Tom Hollyman .... photographer
Miguel Nazario .... second camera assistant
John Walsh .... clapper boy
 
Casting Department
Barbara Hodgdon .... casting assistant: Washington
Jean Hollyman .... casting assistant
Dolores Keator .... casting assistant: Jamaica
Stella Maude .... casting assistant: London
Fiona St. Clair .... casting assistant: Puerto Rico (as Fiona St Clair)
 
Costume and Wardrobe Department
Susan Fletcher .... wardrobe supervisor
 
Editorial Department
Nell Cox .... assistant editor
Liliane Korb .... assistant editor
Solange Lubtchansky .... assistant editor
Stella Maude .... assistant editor
 
Music Department
Raymond Leppard .... conductor (uncredited)
 
Other crew
Lewis M. Allen .... presenter (as Lewis Allen)
Phil Crawshaw .... general assistant
Dana Hodgdon .... presenter
Sesyle Joslin .... general assistant
David Korda .... general assistant
Stella Maude .... script supervisor
Sheila More .... title designer
Guy Neale .... title designer
Digby Turpin .... title designer
Edwin Wilson .... assistant to producer
Elinor Wright .... assistant to producer
M.J. Bogdanowicz .... technical consultant (uncredited)
Cynthia Keith .... registered nurse (uncredited)
 
Crew believed to be complete


Production CompaniesDistributorsOther Companies

Additional Details

Also Known As:
Runtime:
92 min
Country:
Language:
Aspect Ratio:
1.37 : 1 See more »
Sound Mix:
Certification:
Australia:PG | Finland:K-11 | Germany:12 | Iceland:12 | UK:X (original rating) | UK:PG (tv rating) | UK:PG (video rating) | USA:Not Rated | USA:TV-14 (TV rating)
Filming Locations:

Did You Know?

Trivia:
During post-production in Paris, the director Peter Brook and editor Gerald Feil couldn't get the right effect for the sound of the dead pilot's parachute blowing in the wind. The book called for a 'plopping noise', and nothing seemed to sound right. Eventually Gerry found the perfect sound by slowing down a recording of his cat purring.See more »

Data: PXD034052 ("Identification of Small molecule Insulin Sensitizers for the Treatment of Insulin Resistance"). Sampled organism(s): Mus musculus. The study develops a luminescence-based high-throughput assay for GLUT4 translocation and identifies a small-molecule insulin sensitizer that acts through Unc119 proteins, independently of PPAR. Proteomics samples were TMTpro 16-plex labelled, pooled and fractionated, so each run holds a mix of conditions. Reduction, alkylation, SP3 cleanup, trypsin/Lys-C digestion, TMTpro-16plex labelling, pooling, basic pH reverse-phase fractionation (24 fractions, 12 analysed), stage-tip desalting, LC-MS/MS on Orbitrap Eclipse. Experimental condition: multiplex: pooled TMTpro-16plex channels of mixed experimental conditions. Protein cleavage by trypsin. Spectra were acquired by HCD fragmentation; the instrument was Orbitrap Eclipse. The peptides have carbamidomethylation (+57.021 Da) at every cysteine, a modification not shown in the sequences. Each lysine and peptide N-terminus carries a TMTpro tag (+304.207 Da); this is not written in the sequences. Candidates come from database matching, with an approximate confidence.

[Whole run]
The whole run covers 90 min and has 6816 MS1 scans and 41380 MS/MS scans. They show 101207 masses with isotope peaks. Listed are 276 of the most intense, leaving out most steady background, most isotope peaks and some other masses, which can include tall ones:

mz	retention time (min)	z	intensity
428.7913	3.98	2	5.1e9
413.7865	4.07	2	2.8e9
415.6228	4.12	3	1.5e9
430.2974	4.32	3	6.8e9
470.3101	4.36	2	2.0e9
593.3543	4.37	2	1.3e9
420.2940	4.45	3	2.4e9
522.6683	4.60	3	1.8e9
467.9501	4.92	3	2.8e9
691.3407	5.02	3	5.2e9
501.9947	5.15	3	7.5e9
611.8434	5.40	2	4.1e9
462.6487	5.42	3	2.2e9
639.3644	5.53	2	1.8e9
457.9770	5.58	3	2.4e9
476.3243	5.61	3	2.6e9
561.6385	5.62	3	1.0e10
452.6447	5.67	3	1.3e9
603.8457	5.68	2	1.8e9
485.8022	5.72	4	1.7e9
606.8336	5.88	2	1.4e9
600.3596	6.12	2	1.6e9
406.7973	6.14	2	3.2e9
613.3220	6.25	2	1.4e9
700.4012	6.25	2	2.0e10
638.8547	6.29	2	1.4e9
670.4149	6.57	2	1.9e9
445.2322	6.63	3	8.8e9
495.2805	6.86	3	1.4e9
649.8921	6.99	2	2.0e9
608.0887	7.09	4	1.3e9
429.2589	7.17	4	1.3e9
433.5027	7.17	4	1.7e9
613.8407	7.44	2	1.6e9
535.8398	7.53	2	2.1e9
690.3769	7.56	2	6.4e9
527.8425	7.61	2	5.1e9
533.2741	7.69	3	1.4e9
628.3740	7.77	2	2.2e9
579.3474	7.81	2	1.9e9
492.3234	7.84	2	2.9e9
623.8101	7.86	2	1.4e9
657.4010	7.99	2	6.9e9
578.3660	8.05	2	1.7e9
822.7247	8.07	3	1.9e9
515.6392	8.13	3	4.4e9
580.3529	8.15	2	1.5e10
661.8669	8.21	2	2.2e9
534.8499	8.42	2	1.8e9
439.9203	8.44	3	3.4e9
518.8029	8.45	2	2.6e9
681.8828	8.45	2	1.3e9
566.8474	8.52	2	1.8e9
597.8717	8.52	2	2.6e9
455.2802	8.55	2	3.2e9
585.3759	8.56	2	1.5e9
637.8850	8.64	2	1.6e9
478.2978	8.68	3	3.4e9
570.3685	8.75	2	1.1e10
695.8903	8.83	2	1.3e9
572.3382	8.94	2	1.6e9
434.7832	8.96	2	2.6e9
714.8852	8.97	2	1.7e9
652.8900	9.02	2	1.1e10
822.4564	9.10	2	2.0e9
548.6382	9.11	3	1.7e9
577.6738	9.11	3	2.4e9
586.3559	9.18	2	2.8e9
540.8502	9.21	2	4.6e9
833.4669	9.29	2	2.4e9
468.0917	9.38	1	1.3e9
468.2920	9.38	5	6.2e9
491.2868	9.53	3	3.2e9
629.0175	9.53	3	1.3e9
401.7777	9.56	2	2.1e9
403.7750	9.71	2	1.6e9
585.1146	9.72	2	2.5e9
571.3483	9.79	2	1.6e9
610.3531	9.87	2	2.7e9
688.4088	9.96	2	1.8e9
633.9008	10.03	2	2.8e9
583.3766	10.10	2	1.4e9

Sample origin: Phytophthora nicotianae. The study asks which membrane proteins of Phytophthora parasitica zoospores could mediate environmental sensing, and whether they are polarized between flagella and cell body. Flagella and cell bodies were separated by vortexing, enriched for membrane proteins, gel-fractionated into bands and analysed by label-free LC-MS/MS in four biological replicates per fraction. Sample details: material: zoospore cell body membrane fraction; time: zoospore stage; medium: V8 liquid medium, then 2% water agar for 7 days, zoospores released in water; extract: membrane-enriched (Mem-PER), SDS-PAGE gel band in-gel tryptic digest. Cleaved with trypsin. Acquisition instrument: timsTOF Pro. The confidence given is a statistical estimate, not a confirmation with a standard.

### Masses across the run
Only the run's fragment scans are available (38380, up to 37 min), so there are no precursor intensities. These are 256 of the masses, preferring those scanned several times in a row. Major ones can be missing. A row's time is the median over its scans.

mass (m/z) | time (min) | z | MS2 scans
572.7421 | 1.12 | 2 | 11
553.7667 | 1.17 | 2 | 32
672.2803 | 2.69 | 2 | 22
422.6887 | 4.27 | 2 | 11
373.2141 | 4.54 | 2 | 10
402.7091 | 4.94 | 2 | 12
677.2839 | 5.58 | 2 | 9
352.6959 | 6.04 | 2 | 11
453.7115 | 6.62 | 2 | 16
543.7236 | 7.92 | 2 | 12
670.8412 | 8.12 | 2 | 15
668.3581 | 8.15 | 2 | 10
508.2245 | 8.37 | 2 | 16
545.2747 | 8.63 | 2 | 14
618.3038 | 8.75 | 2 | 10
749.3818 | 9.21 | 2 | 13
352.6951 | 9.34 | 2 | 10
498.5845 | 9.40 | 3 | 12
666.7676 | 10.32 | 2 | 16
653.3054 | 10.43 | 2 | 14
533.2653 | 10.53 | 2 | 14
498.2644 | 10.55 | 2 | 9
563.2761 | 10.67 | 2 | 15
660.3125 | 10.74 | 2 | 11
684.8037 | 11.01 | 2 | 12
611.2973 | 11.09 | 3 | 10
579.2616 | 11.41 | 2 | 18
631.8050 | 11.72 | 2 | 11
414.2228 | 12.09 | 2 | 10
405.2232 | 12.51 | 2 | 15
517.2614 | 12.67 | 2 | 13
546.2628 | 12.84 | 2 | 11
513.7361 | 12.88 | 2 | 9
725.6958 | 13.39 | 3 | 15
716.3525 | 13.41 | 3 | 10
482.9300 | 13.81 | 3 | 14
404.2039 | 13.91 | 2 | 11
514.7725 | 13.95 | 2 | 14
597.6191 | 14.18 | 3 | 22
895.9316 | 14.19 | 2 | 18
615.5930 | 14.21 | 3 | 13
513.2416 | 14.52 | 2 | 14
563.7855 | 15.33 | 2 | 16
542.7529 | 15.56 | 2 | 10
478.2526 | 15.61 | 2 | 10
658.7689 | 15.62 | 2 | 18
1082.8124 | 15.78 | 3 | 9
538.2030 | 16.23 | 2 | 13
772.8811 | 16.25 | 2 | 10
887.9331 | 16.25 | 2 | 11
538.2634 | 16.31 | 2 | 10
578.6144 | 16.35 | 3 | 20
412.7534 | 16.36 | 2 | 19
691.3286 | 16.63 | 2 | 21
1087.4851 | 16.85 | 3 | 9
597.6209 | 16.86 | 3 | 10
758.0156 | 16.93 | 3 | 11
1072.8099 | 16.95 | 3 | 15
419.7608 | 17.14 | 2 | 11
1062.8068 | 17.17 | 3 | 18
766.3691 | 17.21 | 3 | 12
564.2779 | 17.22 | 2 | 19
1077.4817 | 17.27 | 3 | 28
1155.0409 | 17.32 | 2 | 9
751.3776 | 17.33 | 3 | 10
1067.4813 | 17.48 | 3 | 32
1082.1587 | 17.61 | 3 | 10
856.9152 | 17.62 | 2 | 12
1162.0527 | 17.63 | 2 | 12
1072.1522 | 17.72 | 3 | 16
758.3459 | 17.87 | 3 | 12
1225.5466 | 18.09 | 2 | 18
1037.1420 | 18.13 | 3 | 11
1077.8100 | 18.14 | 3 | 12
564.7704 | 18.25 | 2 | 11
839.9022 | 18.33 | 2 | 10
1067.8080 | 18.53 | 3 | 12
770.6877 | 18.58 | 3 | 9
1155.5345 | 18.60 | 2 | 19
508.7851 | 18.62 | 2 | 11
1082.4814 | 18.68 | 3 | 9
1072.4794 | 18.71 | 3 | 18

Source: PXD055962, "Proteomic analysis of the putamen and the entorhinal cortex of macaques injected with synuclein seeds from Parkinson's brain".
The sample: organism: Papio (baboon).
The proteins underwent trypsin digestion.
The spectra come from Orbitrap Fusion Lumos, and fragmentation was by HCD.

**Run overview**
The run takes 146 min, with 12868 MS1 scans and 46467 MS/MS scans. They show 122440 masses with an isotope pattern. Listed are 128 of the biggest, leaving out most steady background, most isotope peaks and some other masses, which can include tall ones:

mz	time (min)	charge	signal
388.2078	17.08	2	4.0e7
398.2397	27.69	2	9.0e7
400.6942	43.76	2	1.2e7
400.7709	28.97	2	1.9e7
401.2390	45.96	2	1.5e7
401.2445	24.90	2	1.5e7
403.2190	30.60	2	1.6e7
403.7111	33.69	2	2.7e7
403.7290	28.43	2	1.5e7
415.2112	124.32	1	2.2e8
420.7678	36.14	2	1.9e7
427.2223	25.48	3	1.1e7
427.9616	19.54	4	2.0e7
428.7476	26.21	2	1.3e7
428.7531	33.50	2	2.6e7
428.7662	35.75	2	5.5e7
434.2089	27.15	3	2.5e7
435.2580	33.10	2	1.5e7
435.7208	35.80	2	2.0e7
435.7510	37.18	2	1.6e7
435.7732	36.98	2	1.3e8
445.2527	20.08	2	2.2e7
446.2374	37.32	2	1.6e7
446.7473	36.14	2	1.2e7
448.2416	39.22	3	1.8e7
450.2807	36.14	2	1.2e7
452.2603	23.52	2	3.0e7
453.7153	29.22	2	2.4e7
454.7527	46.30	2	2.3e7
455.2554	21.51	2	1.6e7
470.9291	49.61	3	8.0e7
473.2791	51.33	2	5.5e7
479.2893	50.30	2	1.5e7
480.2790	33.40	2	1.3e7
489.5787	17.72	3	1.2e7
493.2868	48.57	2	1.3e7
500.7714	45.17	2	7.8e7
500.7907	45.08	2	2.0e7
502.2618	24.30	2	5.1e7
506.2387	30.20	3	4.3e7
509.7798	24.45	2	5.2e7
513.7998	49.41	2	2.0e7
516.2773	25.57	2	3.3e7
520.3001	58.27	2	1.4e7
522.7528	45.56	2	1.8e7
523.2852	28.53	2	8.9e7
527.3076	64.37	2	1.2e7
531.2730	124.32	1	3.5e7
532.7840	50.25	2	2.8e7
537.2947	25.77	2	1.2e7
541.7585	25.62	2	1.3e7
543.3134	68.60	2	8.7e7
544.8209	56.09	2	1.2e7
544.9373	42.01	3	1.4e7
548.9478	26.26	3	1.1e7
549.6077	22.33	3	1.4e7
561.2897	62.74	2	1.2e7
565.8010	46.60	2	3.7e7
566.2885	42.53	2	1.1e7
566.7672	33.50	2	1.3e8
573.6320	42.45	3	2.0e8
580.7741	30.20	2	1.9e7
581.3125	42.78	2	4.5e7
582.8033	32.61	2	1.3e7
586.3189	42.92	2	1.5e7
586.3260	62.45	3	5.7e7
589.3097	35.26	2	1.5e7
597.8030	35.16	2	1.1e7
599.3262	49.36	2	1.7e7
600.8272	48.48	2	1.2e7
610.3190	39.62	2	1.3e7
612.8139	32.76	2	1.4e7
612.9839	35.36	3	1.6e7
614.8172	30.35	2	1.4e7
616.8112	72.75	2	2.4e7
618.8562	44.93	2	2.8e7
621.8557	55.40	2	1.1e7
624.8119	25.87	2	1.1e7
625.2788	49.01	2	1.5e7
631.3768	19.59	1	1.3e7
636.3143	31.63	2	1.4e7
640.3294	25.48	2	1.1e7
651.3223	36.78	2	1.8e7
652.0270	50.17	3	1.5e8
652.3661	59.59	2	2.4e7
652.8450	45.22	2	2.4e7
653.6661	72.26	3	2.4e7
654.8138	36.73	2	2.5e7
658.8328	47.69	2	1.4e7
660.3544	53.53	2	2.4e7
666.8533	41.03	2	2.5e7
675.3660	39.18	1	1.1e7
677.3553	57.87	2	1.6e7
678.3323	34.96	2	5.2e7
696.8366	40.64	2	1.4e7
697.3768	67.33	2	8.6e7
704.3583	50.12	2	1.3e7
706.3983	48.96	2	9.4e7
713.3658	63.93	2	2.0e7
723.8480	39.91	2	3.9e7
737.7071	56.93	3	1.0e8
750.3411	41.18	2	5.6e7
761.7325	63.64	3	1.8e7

Goofs:
Revealing mistakes: In at least one place the plaintive cry of the mourning dove can be clearly heard. This common North American bird is not found in the Pacific islands where the story takes place, but reflects the fact that the film was shot in the Caribbean.See more »
Quotes:
Piggy:[as the boys are talking about the beast] I don't believe in no ghosts, ever.
Jack:Who cares what YOU believe, Fatty!
[the boys laugh]
Simon:[looking disturbed] Maybe there IS a beast.
[the boys laugh again]
Ralph:Hear him! He's got the conch.
Simon:What I mean is... maybe, it's only us.
Piggy:Nuts!
See more »
Movie Connections:
Soundtrack:
Kyrie EleisonSee more »

FAQ

What is 'Lord of the Flies' about?
How much sex, violence, and profanity are in this movie?
How does the movie end?
See more »
71 out of 76 people found the following review useful.
Society's child lost in Utopia., 10 May 2001
Author: gary brumburgh (gbrumburgh@aol.com) from Los Angeles, California

What kid did not fantasize, at one time or another, being left alone, completely unsupervised, for a long, long, LONG period of time? To be allowed to say or do whatever he pleased, whenever he pleased. To eat anything he wanted, to go to bed late, to not go to school, to act or behave as he pleased without reproach. To be his own adult. Usually those kind of thoughts permeated our little minds right after a heavy-duty punishment. In 1990's "Home Alone," we saw a broad, comical take on this fantasy. With 1963's "Lord of the Flies," we get to experience the flip side.